By Connor Stringer
A FAMOUS metal detector who has spent the last 39 years searching the beaches of Britain to find and return lost property has turned his attention to the golden sands of Bournemouth.
Malachi, a Scottish born pensioner, quit ordinary life in 1978 to pursue his passion for metal detecting across Britain’s beaches and historic land.
Since then, Malachi has scoured thousands of locations across Britain finding thousands of objects ranging from bullet casings to Roman coins.
However, unlike most treasure hunters, Malachi refuses to keep any of the jewellery he finds.
He said: “I never sell them because It’s not mine to keep. I let the police know and I let the council know if I have found anything.”
Malachi is one of the few treasure hunters that abide by the Treasure Act 1996 which was introduced in 1996, 18 years after Malachi started his quest for gold.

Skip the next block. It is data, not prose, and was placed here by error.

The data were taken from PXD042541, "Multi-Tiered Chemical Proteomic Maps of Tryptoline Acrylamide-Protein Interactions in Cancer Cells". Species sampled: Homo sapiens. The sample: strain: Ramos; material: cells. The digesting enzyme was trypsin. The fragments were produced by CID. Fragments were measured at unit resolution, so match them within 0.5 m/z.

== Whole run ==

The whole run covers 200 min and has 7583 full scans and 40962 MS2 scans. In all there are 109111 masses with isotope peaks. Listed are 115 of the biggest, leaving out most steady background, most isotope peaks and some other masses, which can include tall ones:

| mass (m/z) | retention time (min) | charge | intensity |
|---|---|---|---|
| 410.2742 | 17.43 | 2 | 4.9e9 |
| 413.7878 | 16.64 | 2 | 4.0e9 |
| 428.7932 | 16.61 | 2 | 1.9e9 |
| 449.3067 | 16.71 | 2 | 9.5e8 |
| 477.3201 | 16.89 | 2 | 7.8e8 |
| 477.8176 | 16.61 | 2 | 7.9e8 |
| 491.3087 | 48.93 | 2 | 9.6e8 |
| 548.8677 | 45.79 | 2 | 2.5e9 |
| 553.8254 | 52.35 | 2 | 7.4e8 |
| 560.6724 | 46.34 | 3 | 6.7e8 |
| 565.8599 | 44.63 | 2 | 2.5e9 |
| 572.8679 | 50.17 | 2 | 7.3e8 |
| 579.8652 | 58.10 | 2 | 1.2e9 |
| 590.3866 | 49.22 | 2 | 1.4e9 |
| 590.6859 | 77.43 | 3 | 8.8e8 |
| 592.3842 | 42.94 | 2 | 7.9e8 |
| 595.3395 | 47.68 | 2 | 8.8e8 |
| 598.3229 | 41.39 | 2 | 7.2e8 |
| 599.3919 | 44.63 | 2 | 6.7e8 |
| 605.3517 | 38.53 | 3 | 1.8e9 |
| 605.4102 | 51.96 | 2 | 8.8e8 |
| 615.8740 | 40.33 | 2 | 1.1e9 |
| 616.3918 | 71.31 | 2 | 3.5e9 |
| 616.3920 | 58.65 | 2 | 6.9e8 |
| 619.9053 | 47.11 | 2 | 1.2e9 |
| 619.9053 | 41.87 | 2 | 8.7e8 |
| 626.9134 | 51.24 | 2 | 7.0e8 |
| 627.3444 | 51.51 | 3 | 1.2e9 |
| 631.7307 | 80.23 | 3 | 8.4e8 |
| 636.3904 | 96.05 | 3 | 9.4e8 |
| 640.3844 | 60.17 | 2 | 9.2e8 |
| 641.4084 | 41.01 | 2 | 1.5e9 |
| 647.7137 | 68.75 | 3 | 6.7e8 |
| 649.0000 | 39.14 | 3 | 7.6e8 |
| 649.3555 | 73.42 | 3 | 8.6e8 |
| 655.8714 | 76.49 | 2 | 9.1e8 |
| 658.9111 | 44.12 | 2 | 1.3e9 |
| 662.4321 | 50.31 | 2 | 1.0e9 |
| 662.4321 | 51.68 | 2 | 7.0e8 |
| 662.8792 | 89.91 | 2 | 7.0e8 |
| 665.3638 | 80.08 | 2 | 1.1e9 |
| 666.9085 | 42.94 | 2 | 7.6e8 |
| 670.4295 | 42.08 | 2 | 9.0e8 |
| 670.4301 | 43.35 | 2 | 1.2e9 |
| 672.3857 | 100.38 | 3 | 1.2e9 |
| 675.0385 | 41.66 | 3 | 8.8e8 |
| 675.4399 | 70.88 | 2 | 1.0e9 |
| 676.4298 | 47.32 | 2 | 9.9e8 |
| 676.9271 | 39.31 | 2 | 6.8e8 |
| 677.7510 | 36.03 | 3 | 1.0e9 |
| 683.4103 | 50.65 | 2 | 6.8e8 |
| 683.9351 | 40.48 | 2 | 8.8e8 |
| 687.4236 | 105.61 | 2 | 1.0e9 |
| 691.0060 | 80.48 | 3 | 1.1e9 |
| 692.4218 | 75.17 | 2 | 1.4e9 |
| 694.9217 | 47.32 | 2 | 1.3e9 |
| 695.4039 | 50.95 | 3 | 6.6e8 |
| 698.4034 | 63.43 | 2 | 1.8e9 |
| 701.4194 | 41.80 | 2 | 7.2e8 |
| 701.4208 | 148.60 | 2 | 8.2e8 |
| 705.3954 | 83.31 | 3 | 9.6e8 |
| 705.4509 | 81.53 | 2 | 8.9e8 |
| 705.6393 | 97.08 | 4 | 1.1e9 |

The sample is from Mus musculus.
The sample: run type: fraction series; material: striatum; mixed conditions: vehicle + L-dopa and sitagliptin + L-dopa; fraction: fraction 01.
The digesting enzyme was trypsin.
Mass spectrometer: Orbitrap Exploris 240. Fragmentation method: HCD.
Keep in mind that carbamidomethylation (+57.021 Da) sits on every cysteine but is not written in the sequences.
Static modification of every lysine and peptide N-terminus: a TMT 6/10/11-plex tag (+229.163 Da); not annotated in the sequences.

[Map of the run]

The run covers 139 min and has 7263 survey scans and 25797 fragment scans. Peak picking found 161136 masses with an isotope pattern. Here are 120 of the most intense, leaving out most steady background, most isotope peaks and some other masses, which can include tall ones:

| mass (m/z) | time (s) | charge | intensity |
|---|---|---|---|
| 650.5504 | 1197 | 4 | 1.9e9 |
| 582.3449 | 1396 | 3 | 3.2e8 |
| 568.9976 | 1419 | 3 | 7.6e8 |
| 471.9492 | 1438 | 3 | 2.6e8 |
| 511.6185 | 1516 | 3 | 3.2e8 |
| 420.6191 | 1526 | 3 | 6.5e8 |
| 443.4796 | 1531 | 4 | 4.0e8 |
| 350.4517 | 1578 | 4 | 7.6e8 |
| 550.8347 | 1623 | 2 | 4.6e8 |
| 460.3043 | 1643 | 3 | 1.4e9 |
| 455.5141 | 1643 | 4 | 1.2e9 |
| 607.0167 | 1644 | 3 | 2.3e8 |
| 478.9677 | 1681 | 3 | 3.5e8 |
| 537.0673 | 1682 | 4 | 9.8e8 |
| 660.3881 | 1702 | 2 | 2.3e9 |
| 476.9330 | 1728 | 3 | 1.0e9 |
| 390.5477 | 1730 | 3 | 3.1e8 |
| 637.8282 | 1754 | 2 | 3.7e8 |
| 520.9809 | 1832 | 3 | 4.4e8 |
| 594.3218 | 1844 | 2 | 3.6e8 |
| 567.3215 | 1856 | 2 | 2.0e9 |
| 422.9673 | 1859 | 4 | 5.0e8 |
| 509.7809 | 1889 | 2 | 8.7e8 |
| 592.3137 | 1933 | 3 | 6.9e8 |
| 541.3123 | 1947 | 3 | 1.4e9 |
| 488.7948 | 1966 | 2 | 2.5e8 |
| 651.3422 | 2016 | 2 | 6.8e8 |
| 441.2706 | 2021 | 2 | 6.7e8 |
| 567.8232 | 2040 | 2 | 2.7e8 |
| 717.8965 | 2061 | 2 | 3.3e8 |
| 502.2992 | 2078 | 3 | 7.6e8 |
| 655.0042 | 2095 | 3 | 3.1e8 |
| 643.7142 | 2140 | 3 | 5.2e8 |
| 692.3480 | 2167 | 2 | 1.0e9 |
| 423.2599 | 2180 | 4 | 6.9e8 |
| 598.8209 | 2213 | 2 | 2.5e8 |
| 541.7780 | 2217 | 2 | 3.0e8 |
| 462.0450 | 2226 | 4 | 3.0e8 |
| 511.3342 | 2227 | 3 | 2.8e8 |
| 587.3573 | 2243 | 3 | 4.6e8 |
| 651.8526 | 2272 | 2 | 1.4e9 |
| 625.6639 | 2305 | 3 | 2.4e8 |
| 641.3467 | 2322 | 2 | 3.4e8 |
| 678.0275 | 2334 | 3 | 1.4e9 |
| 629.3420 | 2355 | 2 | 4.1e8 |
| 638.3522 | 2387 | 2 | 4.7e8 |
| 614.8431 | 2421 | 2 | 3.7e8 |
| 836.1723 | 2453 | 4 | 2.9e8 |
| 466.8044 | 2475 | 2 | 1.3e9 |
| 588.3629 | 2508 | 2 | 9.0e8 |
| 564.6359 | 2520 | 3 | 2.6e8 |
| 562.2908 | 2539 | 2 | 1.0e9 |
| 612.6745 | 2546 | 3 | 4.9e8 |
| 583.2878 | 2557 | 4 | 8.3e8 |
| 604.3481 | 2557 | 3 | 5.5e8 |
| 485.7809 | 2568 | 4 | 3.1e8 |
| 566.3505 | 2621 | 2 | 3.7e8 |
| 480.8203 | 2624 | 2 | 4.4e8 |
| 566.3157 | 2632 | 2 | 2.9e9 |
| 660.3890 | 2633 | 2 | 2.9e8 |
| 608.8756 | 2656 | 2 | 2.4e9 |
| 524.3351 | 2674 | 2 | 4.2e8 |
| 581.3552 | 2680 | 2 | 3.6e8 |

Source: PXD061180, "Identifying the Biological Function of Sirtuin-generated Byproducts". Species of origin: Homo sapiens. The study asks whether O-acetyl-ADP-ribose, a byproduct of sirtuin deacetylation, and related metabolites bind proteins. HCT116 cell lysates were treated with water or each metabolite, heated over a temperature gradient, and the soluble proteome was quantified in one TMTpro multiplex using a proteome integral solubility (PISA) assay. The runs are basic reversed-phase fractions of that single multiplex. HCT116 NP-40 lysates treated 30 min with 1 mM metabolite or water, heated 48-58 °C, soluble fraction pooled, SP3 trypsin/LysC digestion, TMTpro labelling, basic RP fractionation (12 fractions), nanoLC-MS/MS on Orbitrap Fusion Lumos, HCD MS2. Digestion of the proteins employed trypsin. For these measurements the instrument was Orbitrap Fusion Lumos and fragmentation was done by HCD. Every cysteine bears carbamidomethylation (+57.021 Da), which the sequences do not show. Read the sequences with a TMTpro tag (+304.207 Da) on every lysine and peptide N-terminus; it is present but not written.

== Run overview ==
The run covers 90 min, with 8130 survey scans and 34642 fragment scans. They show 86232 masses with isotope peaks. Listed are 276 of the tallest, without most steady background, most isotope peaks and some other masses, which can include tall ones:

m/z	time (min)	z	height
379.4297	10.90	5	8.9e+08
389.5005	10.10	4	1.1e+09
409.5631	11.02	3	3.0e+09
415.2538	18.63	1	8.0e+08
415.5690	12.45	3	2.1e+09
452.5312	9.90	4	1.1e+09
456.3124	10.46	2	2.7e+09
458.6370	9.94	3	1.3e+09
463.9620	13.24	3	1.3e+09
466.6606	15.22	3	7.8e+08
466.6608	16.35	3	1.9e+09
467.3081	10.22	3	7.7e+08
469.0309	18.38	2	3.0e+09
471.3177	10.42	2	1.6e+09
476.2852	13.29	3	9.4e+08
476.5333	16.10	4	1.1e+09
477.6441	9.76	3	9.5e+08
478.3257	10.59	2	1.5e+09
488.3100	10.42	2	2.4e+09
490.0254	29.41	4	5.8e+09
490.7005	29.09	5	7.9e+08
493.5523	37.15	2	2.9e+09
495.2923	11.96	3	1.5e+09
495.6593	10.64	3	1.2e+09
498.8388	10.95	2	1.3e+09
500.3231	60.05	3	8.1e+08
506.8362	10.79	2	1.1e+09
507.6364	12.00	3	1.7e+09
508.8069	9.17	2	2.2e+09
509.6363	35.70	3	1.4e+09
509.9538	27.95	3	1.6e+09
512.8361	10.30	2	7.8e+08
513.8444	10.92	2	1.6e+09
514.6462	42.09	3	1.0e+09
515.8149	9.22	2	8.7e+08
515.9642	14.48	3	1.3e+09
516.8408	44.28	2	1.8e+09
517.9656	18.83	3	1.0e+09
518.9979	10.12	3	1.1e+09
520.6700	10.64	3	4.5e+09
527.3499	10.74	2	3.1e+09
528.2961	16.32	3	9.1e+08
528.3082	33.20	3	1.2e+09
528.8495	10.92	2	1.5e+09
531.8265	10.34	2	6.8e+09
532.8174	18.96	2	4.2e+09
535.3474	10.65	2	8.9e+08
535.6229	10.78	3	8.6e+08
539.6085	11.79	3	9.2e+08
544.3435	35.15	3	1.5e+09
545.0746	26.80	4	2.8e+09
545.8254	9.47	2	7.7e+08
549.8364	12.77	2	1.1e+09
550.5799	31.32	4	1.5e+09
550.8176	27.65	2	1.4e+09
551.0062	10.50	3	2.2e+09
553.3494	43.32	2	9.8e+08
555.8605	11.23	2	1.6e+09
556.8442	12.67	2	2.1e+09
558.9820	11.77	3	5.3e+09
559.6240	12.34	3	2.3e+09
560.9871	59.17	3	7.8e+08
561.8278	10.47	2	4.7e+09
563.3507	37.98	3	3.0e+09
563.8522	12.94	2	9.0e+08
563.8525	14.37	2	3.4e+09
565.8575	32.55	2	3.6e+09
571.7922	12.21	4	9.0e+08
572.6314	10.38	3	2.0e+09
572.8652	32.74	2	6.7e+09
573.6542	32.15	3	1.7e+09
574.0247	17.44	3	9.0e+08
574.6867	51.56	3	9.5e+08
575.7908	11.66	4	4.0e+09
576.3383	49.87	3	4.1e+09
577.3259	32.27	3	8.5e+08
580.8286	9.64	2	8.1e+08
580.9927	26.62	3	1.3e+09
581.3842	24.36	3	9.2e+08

The Treasure Act obliges finders of objects which constitute a legally defined term of treasure to report their find to their local coroner within 14 days.
Now Malachi has turned his attention to cleaning up Bournemouth’s seven miles of golden sand of lost property. He spends “all day” searching the coast, which sees a jaw-dropping 3.5 million visitors each year in peak summer months.
A FOI report obtained by the Rock states that since September 2010, a total of 1650 objects have been reported as ‘lost’ to the Bournemouth Seafront Offices. That’s an average of 290 items a year.
Malachi is also the star of his own YouTube channel, ‘Minelab Mal’, with over 1.4 million views and over five thousand subscribers to which he posts all of his findings which helps owners relocate their belongings.